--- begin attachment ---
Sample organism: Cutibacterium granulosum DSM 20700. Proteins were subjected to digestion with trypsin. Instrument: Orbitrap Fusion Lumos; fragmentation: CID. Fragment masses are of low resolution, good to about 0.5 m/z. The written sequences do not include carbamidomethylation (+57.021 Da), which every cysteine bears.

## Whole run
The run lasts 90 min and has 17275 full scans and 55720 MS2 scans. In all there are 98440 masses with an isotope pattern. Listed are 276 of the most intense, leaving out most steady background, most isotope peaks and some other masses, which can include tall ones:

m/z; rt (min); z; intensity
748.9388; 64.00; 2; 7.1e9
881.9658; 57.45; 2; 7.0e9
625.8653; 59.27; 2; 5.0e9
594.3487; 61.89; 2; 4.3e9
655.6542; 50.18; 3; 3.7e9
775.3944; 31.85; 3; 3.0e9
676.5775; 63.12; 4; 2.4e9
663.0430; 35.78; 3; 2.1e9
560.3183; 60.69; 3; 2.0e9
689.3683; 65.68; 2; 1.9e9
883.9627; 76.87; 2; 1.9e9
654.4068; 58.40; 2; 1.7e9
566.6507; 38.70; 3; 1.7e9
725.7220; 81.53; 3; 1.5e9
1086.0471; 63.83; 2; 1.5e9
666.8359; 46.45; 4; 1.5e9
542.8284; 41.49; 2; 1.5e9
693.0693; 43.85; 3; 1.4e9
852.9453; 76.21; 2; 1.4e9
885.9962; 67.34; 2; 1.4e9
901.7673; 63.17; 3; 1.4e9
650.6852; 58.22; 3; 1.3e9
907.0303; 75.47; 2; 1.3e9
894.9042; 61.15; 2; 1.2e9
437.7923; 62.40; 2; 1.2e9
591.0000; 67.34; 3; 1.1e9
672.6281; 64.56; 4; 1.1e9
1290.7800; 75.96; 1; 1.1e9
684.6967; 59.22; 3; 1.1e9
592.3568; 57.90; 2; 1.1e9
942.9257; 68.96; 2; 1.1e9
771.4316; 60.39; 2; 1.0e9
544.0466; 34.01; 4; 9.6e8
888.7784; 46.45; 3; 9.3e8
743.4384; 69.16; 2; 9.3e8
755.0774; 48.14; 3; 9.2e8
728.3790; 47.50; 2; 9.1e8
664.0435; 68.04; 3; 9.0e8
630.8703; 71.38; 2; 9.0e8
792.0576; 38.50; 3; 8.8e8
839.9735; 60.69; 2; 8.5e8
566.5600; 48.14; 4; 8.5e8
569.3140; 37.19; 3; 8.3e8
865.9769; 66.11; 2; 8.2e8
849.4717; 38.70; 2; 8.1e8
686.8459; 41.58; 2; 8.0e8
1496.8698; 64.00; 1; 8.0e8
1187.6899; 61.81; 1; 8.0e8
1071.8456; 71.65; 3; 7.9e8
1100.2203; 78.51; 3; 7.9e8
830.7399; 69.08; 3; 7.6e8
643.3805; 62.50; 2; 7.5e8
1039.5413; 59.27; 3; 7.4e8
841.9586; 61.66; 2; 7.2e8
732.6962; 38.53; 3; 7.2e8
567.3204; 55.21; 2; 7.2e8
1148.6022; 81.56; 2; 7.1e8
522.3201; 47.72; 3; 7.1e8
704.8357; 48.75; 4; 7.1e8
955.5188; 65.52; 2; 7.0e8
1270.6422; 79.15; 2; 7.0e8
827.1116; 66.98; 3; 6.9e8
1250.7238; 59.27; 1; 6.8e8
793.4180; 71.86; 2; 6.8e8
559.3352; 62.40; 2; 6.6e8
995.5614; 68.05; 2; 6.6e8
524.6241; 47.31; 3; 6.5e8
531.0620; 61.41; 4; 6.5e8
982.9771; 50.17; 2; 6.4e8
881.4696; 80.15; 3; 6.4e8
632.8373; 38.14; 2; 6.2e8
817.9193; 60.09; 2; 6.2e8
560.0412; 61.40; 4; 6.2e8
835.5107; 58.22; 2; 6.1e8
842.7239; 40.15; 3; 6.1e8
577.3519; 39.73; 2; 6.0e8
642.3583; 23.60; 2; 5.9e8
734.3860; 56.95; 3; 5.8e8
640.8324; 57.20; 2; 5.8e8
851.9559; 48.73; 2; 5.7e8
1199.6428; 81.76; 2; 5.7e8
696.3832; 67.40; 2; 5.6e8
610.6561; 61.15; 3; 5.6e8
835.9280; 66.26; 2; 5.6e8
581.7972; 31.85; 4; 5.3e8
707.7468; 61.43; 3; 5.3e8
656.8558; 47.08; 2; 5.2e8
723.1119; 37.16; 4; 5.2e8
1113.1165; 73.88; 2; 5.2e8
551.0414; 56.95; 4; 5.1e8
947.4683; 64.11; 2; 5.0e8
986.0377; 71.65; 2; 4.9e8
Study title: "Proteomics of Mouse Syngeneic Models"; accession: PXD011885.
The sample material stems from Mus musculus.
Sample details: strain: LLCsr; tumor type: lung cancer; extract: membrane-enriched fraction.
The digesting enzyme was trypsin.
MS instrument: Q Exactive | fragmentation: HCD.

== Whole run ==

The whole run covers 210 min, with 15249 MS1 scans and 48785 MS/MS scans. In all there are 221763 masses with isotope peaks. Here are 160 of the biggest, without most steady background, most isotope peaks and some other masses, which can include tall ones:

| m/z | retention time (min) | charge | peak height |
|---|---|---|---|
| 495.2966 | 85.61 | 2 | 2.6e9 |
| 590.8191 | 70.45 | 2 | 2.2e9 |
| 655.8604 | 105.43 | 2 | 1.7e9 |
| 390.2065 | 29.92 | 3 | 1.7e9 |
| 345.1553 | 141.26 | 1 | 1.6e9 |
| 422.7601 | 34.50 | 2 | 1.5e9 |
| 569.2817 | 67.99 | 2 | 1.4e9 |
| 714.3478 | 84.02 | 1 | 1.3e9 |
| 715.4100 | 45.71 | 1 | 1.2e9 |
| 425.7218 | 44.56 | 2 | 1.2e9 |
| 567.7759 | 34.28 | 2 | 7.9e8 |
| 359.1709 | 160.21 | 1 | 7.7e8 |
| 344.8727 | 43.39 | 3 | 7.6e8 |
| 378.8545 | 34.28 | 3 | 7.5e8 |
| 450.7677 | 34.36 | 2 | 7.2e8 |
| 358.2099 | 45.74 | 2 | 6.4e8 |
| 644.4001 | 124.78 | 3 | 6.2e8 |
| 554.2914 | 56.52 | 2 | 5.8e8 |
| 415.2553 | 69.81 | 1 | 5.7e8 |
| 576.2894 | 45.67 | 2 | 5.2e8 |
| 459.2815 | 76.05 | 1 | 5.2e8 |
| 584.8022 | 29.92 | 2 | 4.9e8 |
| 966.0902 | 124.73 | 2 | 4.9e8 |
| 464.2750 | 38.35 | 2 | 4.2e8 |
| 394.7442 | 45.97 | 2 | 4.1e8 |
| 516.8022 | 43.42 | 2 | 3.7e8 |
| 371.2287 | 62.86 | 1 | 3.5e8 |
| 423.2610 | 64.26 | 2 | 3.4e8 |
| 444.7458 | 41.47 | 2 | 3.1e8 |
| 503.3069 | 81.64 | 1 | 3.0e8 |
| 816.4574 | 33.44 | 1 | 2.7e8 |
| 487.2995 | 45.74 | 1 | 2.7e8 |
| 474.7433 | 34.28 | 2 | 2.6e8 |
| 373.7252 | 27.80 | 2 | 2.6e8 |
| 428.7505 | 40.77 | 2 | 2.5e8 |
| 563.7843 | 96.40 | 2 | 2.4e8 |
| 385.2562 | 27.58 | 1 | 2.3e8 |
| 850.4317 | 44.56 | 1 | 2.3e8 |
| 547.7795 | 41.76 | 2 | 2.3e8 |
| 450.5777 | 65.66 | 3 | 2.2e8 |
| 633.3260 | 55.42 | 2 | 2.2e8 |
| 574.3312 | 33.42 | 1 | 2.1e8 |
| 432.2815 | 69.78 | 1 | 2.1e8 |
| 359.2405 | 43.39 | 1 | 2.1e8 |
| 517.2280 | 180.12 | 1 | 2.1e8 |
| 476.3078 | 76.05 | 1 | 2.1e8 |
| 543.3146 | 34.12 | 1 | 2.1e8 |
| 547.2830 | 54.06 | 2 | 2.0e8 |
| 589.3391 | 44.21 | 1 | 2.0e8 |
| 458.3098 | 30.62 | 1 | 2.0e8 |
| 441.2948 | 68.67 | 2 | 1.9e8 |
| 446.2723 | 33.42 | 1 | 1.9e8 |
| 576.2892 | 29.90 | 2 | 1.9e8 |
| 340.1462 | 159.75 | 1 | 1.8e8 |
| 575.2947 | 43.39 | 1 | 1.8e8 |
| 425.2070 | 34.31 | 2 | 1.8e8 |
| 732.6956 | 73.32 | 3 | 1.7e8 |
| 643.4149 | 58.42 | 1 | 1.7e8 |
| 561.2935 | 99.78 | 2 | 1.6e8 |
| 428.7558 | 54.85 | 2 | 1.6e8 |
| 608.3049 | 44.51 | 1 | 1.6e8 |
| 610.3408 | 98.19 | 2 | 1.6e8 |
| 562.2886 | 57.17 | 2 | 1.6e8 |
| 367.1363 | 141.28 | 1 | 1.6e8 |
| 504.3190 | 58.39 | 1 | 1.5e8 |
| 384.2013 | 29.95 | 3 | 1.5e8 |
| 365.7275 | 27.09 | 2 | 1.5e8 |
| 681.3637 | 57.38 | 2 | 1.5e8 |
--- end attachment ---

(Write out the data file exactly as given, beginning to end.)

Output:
Sample organism: Cutibacterium granulosum DSM 20700. Proteins were subjected to digestion with trypsin. Instrument: Orbitrap Fusion Lumos; fragmentation: CID. Fragment masses are of low resolution, good to about 0.5 m/z. The written sequences do not include carbamidomethylation (+57.021 Da), which every cysteine bears.

## Whole run
The run lasts 90 min and has 17275 full scans and 55720 MS2 scans. In all there are 98440 masses with an isotope pattern. Listed are 276 of the most intense, leaving out most steady background, most isotope peaks and some other masses, which can include tall ones:

m/z; rt (min); z; intensity
748.9388; 64.00; 2; 7.1e9
881.9658; 57.45; 2; 7.0e9
625.8653; 59.27; 2; 5.0e9
594.3487; 61.89; 2; 4.3e9
655.6542; 50.18; 3; 3.7e9
775.3944; 31.85; 3; 3.0e9
676.5775; 63.12; 4; 2.4e9
663.0430; 35.78; 3; 2.1e9
560.3183; 60.69; 3; 2.0e9
689.3683; 65.68; 2; 1.9e9
883.9627; 76.87; 2; 1.9e9
654.4068; 58.40; 2; 1.7e9
566.6507; 38.70; 3; 1.7e9
725.7220; 81.53; 3; 1.5e9
1086.0471; 63.83; 2; 1.5e9
666.8359; 46.45; 4; 1.5e9
542.8284; 41.49; 2; 1.5e9
693.0693; 43.85; 3; 1.4e9
852.9453; 76.21; 2; 1.4e9
885.9962; 67.34; 2; 1.4e9
901.7673; 63.17; 3; 1.4e9
650.6852; 58.22; 3; 1.3e9
907.0303; 75.47; 2; 1.3e9
894.9042; 61.15; 2; 1.2e9
437.7923; 62.40; 2; 1.2e9
591.0000; 67.34; 3; 1.1e9
672.6281; 64.56; 4; 1.1e9
1290.7800; 75.96; 1; 1.1e9
684.6967; 59.22; 3; 1.1e9
592.3568; 57.90; 2; 1.1e9
942.9257; 68.96; 2; 1.1e9
771.4316; 60.39; 2; 1.0e9
544.0466; 34.01; 4; 9.6e8
888.7784; 46.45; 3; 9.3e8
743.4384; 69.16; 2; 9.3e8
755.0774; 48.14; 3; 9.2e8
728.3790; 47.50; 2; 9.1e8
664.0435; 68.04; 3; 9.0e8
630.8703; 71.38; 2; 9.0e8
792.0576; 38.50; 3; 8.8e8
839.9735; 60.69; 2; 8.5e8
566.5600; 48.14; 4; 8.5e8
569.3140; 37.19; 3; 8.3e8
865.9769; 66.11; 2; 8.2e8
849.4717; 38.70; 2; 8.1e8
686.8459; 41.58; 2; 8.0e8
1496.8698; 64.00; 1; 8.0e8
1187.6899; 61.81; 1; 8.0e8
1071.8456; 71.65; 3; 7.9e8
1100.2203; 78.51; 3; 7.9e8
830.7399; 69.08; 3; 7.6e8
643.3805; 62.50; 2; 7.5e8
1039.5413; 59.27; 3; 7.4e8
841.9586; 61.66; 2; 7.2e8
732.6962; 38.53; 3; 7.2e8
567.3204; 55.21; 2; 7.2e8
1148.6022; 81.56; 2; 7.1e8
522.3201; 47.72; 3; 7.1e8
704.8357; 48.75; 4; 7.1e8
955.5188; 65.52; 2; 7.0e8
1270.6422; 79.15; 2; 7.0e8
827.1116; 66.98; 3; 6.9e8
1250.7238; 59.27; 1; 6.8e8
793.4180; 71.86; 2; 6.8e8
559.3352; 62.40; 2; 6.6e8
995.5614; 68.05; 2; 6.6e8
524.6241; 47.31; 3; 6.5e8
531.0620; 61.41; 4; 6.5e8
982.9771; 50.17; 2; 6.4e8
881.4696; 80.15; 3; 6.4e8
632.8373; 38.14; 2; 6.2e8
817.9193; 60.09; 2; 6.2e8
560.0412; 61.40; 4; 6.2e8
835.5107; 58.22; 2; 6.1e8
842.7239; 40.15; 3; 6.1e8
577.3519; 39.73; 2; 6.0e8
642.3583; 23.60; 2; 5.9e8
734.3860; 56.95; 3; 5.8e8
640.8324; 57.20; 2; 5.8e8
851.9559; 48.73; 2; 5.7e8
1199.6428; 81.76; 2; 5.7e8
696.3832; 67.40; 2; 5.6e8
610.6561; 61.15; 3; 5.6e8
835.9280; 66.26; 2; 5.6e8
581.7972; 31.85; 4; 5.3e8
707.7468; 61.43; 3; 5.3e8
656.8558; 47.08; 2; 5.2e8
723.1119; 37.16; 4; 5.2e8
1113.1165; 73.88; 2; 5.2e8
551.0414; 56.95; 4; 5.1e8
947.4683; 64.11; 2; 5.0e8
986.0377; 71.65; 2; 4.9e8
Study title: "Proteomics of Mouse Syngeneic Models"; accession: PXD011885.
The sample material stems from Mus musculus.
Sample details: strain: LLCsr; tumor type: lung cancer; extract: membrane-enriched fraction.
The digesting enzyme was trypsin.
MS instrument: Q Exactive | fragmentation: HCD.

== Whole run ==

The whole run covers 210 min, with 15249 MS1 scans and 48785 MS/MS scans. In all there are 221763 masses with isotope peaks. Here are 160 of the biggest, without most steady background, most isotope peaks and some other masses, which can include tall ones:

| m/z | retention time (min) | charge | peak height |
|---|---|---|---|
| 495.2966 | 85.61 | 2 | 2.6e9 |
| 590.8191 | 70.45 | 2 | 2.2e9 |
| 655.8604 | 105.43 | 2 | 1.7e9 |
| 390.2065 | 29.92 | 3 | 1.7e9 |
| 345.1553 | 141.26 | 1 | 1.6e9 |
| 422.7601 | 34.50 | 2 | 1.5e9 |
| 569.2817 | 67.99 | 2 | 1.4e9 |
| 714.3478 | 84.02 | 1 | 1.3e9 |
| 715.4100 | 45.71 | 1 | 1.2e9 |
| 425.7218 | 44.56 | 2 | 1.2e9 |
| 567.7759 | 34.28 | 2 | 7.9e8 |
| 359.1709 | 160.21 | 1 | 7.7e8 |
| 344.8727 | 43.39 | 3 | 7.6e8 |
| 378.8545 | 34.28 | 3 | 7.5e8 |
| 450.7677 | 34.36 | 2 | 7.2e8 |
| 358.2099 | 45.74 | 2 | 6.4e8 |
| 644.4001 | 124.78 | 3 | 6.2e8 |
| 554.2914 | 56.52 | 2 | 5.8e8 |
| 415.2553 | 69.81 | 1 | 5.7e8 |
| 576.2894 | 45.67 | 2 | 5.2e8 |
| 459.2815 | 76.05 | 1 | 5.2e8 |
| 584.8022 | 29.92 | 2 | 4.9e8 |
| 966.0902 | 124.73 | 2 | 4.9e8 |
| 464.2750 | 38.35 | 2 | 4.2e8 |
| 394.7442 | 45.97 | 2 | 4.1e8 |
| 516.8022 | 43.42 | 2 | 3.7e8 |
| 371.2287 | 62.86 | 1 | 3.5e8 |
| 423.2610 | 64.26 | 2 | 3.4e8 |
| 444.7458 | 41.47 | 2 | 3.1e8 |
| 503.3069 | 81.64 | 1 | 3.0e8 |
| 816.4574 | 33.44 | 1 | 2.7e8 |
| 487.2995 | 45.74 | 1 | 2.7e8 |
| 474.7433 | 34.28 | 2 | 2.6e8 |
| 373.7252 | 27.80 | 2 | 2.6e8 |
| 428.7505 | 40.77 | 2 | 2.5e8 |
| 563.7843 | 96.40 | 2 | 2.4e8 |
| 385.2562 | 27.58 | 1 | 2.3e8 |
| 850.4317 | 44.56 | 1 | 2.3e8 |
| 547.7795 | 41.76 | 2 | 2.3e8 |
| 450.5777 | 65.66 | 3 | 2.2e8 |
| 633.3260 | 55.42 | 2 | 2.2e8 |
| 574.3312 | 33.42 | 1 | 2.1e8 |
| 432.2815 | 69.78 | 1 | 2.1e8 |
| 359.2405 | 43.39 | 1 | 2.1e8 |
| 517.2280 | 180.12 | 1 | 2.1e8 |
| 476.3078 | 76.05 | 1 | 2.1e8 |
| 543.3146 | 34.12 | 1 | 2.1e8 |
| 547.2830 | 54.06 | 2 | 2.0e8 |
| 589.3391 | 44.21 | 1 | 2.0e8 |
| 458.3098 | 30.62 | 1 | 2.0e8 |
| 441.2948 | 68.67 | 2 | 1.9e8 |
| 446.2723 | 33.42 | 1 | 1.9e8 |
| 576.2892 | 29.90 | 2 | 1.9e8 |
| 340.1462 | 159.75 | 1 | 1.8e8 |
| 575.2947 | 43.39 | 1 | 1.8e8 |
| 425.2070 | 34.31 | 2 | 1.8e8 |
| 732.6956 | 73.32 | 3 | 1.7e8 |
| 643.4149 | 58.42 | 1 | 1.7e8 |
| 561.2935 | 99.78 | 2 | 1.6e8 |
| 428.7558 | 54.85 | 2 | 1.6e8 |
| 608.3049 | 44.51 | 1 | 1.6e8 |
| 610.3408 | 98.19 | 2 | 1.6e8 |
| 562.2886 | 57.17 | 2 | 1.6e8 |
| 367.1363 | 141.28 | 1 | 1.6e8 |
| 504.3190 | 58.39 | 1 | 1.5e8 |
| 384.2013 | 29.95 | 3 | 1.5e8 |
| 365.7275 | 27.09 | 2 | 1.5e8 |
| 681.3637 | 57.38 | 2 | 1.5e8 |